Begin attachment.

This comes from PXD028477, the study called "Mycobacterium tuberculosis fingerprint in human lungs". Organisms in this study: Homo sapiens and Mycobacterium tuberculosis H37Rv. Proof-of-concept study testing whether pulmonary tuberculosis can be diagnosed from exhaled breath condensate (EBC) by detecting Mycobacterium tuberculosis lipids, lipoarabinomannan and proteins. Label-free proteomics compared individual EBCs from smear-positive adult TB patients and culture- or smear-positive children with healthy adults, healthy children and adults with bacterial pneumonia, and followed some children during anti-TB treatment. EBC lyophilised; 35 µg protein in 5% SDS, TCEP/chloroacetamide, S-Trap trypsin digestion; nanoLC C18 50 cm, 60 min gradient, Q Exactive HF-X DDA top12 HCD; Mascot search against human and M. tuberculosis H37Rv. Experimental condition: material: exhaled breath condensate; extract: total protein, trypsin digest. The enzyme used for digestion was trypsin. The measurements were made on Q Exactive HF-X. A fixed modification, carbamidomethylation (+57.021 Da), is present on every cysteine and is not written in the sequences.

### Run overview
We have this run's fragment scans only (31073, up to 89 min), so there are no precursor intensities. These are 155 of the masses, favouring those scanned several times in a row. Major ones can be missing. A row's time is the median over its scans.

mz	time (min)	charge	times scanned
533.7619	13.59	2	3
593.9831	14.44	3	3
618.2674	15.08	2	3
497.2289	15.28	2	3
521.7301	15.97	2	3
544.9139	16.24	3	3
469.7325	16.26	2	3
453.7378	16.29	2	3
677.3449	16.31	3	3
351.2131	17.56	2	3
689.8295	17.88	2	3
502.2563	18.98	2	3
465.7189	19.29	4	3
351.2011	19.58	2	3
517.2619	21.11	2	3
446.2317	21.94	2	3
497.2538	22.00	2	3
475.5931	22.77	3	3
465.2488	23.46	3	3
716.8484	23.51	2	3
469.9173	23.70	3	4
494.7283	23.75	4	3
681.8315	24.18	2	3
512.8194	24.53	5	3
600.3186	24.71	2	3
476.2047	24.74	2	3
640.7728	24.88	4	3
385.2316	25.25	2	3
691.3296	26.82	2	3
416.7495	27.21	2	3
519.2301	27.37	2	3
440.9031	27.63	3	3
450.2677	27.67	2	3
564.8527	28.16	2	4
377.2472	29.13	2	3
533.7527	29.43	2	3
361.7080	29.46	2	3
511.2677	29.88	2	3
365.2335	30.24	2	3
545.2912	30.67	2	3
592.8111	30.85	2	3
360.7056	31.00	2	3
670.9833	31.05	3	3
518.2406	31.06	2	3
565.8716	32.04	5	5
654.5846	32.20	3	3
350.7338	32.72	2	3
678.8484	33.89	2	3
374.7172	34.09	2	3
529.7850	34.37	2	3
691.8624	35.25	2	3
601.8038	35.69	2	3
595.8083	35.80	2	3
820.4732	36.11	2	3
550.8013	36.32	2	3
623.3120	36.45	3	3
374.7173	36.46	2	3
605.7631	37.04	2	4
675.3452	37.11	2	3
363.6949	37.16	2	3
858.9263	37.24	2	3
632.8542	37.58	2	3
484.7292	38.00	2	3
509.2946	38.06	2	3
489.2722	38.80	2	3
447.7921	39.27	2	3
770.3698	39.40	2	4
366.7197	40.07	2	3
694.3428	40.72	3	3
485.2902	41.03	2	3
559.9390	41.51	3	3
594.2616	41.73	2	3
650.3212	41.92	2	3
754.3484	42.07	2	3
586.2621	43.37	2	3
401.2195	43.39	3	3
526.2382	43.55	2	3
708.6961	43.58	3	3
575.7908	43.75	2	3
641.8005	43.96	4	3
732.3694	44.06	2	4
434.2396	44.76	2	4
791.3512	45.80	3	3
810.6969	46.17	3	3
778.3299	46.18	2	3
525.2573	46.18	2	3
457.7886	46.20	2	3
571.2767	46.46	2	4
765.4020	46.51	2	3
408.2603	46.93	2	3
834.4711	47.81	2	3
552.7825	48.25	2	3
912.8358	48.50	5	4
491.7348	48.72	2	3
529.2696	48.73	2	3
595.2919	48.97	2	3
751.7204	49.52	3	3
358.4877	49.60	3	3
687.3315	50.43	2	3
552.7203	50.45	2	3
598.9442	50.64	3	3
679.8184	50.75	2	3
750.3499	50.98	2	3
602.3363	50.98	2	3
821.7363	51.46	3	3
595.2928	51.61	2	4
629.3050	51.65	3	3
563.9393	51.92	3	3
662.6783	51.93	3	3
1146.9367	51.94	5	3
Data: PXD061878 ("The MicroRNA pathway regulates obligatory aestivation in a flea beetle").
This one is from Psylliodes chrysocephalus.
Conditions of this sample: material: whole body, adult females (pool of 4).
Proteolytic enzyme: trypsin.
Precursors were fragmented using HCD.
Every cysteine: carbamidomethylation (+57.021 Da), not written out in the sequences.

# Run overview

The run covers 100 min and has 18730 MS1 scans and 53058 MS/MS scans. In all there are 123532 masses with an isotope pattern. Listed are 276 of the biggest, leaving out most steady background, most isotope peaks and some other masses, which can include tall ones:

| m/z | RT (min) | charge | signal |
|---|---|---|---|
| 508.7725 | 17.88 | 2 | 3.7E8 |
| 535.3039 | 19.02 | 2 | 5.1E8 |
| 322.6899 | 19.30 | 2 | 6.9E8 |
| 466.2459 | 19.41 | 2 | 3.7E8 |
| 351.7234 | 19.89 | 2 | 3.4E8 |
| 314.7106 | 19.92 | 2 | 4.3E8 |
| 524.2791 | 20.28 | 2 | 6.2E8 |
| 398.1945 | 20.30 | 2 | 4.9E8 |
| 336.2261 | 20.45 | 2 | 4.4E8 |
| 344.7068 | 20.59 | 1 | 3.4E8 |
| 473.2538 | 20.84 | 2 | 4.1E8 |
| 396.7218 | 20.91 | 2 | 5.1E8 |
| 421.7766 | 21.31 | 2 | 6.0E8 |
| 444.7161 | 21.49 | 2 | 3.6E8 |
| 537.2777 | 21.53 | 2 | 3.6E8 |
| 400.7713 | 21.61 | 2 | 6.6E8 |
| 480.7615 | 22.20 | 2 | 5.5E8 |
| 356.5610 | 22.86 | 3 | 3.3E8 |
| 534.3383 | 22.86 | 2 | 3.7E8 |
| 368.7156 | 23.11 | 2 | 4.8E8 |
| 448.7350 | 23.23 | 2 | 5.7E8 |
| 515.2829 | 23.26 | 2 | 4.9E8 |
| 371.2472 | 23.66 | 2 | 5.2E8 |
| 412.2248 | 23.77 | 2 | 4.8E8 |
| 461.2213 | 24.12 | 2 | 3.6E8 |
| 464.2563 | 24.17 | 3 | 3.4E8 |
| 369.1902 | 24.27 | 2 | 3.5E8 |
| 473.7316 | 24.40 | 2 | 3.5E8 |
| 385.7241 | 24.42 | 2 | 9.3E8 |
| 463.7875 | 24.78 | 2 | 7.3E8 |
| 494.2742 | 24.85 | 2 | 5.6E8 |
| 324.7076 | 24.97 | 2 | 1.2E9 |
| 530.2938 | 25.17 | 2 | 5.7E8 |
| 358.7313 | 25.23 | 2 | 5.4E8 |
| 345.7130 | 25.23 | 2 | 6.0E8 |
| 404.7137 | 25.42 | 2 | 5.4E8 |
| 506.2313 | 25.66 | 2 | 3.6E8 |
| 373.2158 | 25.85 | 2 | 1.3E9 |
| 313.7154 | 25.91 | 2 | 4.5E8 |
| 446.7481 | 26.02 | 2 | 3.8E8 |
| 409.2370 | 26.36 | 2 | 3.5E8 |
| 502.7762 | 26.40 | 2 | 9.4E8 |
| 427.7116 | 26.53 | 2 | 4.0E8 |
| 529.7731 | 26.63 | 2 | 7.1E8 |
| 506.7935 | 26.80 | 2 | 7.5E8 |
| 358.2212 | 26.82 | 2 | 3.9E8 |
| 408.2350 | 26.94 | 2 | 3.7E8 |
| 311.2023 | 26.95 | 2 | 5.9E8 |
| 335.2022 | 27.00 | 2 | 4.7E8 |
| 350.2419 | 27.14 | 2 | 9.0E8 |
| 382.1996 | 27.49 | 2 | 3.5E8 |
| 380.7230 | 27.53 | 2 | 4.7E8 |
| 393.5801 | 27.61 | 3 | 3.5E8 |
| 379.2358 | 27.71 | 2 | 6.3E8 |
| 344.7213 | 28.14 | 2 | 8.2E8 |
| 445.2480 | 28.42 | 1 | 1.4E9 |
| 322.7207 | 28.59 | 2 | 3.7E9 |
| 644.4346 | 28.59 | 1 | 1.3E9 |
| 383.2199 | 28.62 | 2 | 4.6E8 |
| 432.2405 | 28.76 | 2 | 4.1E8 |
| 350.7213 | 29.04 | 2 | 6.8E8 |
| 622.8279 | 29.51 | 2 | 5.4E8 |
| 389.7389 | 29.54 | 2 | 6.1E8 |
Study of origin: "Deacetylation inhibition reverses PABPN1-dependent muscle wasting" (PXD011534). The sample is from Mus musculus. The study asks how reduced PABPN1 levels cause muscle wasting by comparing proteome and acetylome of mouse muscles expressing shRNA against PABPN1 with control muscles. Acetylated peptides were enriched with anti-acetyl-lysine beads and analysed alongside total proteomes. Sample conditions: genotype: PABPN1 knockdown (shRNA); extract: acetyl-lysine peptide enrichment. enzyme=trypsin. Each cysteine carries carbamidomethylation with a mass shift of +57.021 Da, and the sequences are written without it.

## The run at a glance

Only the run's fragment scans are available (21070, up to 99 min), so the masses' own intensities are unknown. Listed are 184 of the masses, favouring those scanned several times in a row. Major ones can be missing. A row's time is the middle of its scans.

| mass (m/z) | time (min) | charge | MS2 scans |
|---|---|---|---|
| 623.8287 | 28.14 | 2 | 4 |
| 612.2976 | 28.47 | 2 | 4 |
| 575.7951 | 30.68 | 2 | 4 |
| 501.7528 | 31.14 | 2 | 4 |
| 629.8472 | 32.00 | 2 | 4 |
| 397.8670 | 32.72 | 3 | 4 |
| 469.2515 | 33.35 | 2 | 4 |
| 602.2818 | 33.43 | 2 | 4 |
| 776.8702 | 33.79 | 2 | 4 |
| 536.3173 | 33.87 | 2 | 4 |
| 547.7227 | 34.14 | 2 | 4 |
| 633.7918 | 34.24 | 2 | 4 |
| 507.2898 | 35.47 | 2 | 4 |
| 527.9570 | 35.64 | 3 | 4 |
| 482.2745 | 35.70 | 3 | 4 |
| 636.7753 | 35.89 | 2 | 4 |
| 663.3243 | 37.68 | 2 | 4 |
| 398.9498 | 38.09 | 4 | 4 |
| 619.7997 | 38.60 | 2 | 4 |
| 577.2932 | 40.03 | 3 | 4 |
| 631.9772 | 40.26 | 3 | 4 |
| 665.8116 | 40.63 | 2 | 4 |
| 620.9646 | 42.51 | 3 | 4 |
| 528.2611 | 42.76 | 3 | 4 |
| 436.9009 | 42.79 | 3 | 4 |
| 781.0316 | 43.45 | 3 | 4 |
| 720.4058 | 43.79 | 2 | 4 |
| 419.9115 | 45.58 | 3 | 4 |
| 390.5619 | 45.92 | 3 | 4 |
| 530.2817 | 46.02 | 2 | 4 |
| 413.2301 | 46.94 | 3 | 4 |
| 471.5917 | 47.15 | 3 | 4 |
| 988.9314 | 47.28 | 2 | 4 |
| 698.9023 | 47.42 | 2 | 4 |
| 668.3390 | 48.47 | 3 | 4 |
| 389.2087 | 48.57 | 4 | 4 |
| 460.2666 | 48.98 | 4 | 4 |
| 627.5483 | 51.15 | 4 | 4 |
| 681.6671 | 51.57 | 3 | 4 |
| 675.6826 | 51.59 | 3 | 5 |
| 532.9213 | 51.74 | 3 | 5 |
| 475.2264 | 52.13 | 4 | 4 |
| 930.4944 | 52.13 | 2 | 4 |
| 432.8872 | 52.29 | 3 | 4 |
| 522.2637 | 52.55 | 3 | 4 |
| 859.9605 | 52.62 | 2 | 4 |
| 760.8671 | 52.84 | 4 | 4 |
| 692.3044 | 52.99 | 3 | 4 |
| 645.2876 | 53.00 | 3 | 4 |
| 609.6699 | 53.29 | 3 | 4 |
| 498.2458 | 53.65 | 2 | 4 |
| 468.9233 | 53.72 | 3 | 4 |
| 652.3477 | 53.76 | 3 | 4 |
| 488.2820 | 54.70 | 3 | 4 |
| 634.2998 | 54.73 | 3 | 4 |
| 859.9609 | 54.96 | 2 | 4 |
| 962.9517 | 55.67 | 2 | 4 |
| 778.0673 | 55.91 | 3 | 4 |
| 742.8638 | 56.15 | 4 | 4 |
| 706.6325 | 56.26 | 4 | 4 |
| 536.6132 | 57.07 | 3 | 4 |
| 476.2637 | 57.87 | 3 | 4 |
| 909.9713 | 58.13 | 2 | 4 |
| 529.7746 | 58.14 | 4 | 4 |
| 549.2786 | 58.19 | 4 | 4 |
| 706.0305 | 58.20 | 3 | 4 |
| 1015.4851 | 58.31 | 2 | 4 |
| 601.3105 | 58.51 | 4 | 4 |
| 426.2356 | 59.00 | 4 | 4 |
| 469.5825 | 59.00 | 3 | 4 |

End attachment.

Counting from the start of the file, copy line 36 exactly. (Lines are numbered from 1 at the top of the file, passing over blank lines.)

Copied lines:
440.9031	27.63	3	3